Kenya has the fastest growth of individuals worth a $1 million (Sh100 million ) in the world, with majority investing in property, Knight Frank's 2020 Wealth Report shows.
According to the report released yesterday, the number of a dollar millionaires in the country has grown 263 per cent since 2014, hitting 2,900. They are expected to rise to 3369 by 2024.
The number of billionaires worth over $30 million (Sh3 billion) in the country which currently sits at 42 is on other hand expected to grow to 48 in the next five years.
South Africa is leading the continent with 1,033 such individuals followed by Nigeria 724 and Morocco 215.
This clique of wealthy individuals are no longer interested in growing their fortunes but instead enjoy collecting works of art at their high end homes.
''Two-thirds of the wealthy investors had reduced their holdings of now volatile cryptocurrencies, holding their investments broadly static in property and collectibles, such as works of art,'' the report indicates.
Healthcare and retirement property are the main areas of interest for commercial real estate investment in 2020 by Kenya's creme de la creme.
At least 27 per cent of wealth managers said their clients were planning to invest in commercial property in 2020.
The segment has become luring as Kenya’s population over-55 now passes 3.5 million people.
“The country’s expanding elderly cohort, growing middle class, and ongoing rural-urban migration, are creating new needs for such care and retirement facilities,” said Woodhams.
Commercial property in healthcare and retirement typically spans care homes and daycare centres, private hospitals, acute hospitals and surgeries, dentists’ surgeries, pharmacies, supported living and retirement villages.
The wealthy also indicated an exceptional rise in interest in action on climate change.
According to Woodhams, the wealthy are most worried about the impact of global economic uncertainty, followed by poor governance, and Brexit.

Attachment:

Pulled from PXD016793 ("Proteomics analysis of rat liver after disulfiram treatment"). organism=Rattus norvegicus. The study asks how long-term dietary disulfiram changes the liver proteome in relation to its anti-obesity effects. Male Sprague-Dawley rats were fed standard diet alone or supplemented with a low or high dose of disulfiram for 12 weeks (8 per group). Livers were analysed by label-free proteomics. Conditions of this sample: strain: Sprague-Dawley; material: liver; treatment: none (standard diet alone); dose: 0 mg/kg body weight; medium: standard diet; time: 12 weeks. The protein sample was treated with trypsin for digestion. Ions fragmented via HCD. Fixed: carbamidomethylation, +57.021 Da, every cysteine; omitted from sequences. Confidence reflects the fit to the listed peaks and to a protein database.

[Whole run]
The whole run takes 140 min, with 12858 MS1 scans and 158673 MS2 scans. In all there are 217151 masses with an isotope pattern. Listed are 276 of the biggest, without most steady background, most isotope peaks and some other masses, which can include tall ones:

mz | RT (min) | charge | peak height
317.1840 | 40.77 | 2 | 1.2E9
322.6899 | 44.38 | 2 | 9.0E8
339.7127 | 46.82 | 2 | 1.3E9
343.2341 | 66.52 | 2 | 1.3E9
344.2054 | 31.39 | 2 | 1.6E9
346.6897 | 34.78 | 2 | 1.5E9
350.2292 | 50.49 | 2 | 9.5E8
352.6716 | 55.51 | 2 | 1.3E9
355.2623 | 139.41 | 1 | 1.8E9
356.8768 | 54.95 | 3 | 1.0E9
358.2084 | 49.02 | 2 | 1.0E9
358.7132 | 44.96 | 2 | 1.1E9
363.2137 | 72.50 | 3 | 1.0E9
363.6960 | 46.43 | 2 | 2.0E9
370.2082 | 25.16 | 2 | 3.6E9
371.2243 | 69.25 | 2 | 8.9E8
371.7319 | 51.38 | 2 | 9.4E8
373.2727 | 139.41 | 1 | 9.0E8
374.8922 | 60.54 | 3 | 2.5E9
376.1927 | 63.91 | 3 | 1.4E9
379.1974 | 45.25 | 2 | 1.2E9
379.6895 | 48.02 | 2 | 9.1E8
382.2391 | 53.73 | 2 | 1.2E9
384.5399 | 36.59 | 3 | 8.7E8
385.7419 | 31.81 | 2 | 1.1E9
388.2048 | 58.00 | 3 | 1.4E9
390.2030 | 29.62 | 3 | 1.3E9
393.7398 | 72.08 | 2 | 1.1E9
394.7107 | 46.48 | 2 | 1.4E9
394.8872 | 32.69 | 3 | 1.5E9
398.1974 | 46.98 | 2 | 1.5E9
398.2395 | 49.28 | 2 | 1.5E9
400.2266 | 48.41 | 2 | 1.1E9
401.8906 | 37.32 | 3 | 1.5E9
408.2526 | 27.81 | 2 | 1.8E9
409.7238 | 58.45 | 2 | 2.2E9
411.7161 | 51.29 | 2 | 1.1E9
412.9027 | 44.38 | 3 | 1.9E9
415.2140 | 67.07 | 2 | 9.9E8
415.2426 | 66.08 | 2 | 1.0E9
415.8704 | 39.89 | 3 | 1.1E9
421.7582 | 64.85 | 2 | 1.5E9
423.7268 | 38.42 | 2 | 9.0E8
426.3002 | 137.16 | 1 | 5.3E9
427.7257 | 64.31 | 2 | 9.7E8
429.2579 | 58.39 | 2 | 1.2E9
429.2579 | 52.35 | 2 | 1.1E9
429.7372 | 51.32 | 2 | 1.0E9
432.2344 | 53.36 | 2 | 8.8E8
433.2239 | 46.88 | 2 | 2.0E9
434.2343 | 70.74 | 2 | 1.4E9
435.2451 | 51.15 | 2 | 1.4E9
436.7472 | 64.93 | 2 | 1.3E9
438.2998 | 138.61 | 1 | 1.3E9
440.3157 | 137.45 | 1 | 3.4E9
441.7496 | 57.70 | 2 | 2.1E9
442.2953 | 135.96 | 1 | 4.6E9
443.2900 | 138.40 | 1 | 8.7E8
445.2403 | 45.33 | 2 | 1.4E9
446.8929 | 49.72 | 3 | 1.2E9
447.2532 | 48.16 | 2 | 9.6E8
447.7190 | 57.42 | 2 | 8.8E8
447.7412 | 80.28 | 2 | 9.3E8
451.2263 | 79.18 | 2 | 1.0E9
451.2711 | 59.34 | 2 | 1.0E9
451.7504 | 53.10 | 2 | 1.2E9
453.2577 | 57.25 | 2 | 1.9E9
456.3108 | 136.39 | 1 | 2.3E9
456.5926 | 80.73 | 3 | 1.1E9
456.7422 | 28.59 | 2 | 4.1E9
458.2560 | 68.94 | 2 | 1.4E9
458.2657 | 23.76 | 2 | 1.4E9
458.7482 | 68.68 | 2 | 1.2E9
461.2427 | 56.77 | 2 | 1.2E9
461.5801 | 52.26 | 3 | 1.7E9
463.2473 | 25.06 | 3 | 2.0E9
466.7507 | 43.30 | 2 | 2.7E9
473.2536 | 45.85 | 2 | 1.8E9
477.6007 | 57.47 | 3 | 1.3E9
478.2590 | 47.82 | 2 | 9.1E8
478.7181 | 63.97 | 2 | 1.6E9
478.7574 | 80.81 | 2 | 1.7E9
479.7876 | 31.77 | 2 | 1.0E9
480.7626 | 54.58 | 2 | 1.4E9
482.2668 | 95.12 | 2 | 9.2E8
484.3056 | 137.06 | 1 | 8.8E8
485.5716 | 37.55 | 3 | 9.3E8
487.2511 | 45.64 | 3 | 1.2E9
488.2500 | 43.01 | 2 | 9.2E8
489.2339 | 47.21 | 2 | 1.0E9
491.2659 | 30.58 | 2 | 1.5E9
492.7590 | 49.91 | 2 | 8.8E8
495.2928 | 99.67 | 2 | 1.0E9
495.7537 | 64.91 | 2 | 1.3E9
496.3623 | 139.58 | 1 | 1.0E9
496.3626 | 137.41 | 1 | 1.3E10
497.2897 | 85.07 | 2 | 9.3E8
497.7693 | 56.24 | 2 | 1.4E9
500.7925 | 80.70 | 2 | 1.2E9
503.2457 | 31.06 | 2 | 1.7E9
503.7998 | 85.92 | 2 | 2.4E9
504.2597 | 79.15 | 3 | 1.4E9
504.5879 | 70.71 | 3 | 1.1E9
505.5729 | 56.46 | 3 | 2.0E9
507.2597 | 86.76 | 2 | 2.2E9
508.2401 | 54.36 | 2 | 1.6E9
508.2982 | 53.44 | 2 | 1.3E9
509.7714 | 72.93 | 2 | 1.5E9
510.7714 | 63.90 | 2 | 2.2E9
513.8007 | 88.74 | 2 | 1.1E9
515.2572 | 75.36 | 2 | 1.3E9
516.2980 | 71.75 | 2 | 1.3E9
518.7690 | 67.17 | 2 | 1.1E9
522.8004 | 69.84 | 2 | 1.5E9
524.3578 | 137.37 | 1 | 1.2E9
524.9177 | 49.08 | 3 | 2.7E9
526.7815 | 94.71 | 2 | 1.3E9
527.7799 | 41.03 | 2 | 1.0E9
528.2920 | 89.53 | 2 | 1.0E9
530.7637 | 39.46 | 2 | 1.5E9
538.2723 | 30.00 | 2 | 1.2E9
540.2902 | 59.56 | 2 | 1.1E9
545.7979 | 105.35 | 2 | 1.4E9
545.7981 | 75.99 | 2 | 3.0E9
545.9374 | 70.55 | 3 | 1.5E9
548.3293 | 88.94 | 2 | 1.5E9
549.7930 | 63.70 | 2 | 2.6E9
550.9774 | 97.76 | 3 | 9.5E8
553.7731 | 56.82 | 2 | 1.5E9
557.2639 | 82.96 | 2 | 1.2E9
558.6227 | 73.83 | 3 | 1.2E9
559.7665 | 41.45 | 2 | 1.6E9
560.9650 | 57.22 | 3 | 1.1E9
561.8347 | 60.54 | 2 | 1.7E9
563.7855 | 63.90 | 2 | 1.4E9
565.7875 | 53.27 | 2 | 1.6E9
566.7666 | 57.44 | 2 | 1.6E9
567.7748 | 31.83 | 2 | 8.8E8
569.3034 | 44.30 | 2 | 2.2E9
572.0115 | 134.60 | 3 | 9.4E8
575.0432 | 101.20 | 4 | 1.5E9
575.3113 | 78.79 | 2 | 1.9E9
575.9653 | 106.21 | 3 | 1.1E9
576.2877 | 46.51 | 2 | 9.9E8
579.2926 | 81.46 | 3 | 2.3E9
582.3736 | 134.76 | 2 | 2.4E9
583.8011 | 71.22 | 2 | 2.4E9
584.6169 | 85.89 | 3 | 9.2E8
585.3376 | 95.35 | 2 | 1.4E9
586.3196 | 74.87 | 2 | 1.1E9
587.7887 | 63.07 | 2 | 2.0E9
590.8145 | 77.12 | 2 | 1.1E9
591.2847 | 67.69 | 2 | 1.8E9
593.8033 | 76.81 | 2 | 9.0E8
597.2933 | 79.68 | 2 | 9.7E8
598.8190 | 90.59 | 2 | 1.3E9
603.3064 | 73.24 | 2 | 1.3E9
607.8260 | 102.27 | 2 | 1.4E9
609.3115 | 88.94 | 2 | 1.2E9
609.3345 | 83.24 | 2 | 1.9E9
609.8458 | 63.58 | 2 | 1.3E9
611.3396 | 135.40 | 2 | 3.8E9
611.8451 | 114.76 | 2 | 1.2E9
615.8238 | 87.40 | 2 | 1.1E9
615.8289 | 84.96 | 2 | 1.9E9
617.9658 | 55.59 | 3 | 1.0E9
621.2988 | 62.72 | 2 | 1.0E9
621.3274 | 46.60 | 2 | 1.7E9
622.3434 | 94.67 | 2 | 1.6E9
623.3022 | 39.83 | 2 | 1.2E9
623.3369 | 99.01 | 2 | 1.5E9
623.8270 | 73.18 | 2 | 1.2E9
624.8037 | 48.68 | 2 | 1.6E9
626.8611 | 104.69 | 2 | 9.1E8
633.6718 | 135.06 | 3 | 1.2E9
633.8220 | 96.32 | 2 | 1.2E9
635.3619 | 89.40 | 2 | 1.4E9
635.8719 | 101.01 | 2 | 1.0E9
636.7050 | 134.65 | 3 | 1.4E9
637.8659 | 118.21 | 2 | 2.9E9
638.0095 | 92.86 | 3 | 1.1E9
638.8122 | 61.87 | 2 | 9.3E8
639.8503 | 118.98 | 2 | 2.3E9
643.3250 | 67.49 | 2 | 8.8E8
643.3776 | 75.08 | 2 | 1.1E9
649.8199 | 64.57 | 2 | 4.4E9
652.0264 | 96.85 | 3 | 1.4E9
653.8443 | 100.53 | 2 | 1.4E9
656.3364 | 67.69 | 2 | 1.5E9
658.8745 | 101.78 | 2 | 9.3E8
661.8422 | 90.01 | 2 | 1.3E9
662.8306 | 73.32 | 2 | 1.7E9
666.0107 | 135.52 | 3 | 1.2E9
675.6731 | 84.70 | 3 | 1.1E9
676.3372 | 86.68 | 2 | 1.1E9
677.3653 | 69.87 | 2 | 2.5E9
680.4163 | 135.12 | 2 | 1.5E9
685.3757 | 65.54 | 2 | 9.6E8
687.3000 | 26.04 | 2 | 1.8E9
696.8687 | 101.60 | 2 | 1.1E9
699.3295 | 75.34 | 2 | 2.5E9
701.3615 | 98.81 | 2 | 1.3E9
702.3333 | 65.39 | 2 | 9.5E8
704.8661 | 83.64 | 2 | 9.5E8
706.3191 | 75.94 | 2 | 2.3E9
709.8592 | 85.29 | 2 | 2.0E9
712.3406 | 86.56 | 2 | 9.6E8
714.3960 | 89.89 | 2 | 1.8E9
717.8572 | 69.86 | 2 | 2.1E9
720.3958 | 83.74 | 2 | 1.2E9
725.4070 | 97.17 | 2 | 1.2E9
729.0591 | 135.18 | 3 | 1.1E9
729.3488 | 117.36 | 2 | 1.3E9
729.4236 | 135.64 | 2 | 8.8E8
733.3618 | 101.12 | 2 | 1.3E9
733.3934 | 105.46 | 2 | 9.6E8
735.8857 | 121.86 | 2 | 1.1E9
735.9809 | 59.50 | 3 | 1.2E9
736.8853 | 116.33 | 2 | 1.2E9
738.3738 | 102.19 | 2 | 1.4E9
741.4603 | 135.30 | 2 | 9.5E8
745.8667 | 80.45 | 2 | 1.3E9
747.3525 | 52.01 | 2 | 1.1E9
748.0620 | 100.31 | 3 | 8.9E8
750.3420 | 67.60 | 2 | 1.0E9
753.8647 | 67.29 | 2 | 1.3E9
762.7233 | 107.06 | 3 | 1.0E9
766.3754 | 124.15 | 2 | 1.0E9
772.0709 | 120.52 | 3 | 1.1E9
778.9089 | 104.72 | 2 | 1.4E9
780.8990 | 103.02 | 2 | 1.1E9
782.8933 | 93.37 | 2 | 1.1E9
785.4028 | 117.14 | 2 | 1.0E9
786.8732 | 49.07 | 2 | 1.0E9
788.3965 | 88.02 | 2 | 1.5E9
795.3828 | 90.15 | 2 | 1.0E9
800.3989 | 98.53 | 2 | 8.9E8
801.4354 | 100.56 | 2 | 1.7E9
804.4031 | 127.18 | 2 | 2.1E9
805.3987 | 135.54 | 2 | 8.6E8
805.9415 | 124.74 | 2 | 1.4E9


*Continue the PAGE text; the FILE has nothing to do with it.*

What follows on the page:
“The survey points a sharp rise in social and environmental awareness by the country’s wealthy as reflected in their investment strategies and behaviours,” Woodhams said.
He added that the shift coincided with a general move in investments towards lower risk holdings, with Kenya’s wealthy increasing their holdings of bonds, gold and cash.
According to the report, two thirds of the wealth managers in Kenya reported that their clients increased their private equity investments in 2019.
This jump in investment to support the growth of Kenya’s innovative young businesses came as more than two-thirds of the country’s wealthy also reported an increase in their interest in philanthropic activities, and in ethical investments.
Managers reported the wealthy were most worried about the impact of global economic uncertainty, followed by poor governance.
The managers also reported the heightened interest of the wealthy in supporting education, the arts, and the environment.
The surge in philanthropic interest by Kenya’s wealthy marked a stronger rise than in South Africa but ties with a growing trend across Africa’s super rich ‘giving back’ by driving development and improved welfare in their own nations.
Retirement villages have been a rising asset class globally.
Conversely, the real estate segment drawing the slowest growth in individual interest is industrial property, which was recently the golden child of the sector.
The sector has drawn a series of large new investors in the last three years, which may account for the relatively subdued interest.
Wealth investors also have a renewed appetite for real estate in 2020 due to the surging interest in student housing, as Kenya’s first green bond was launched to fund student housing.
This article was originally published on The Star.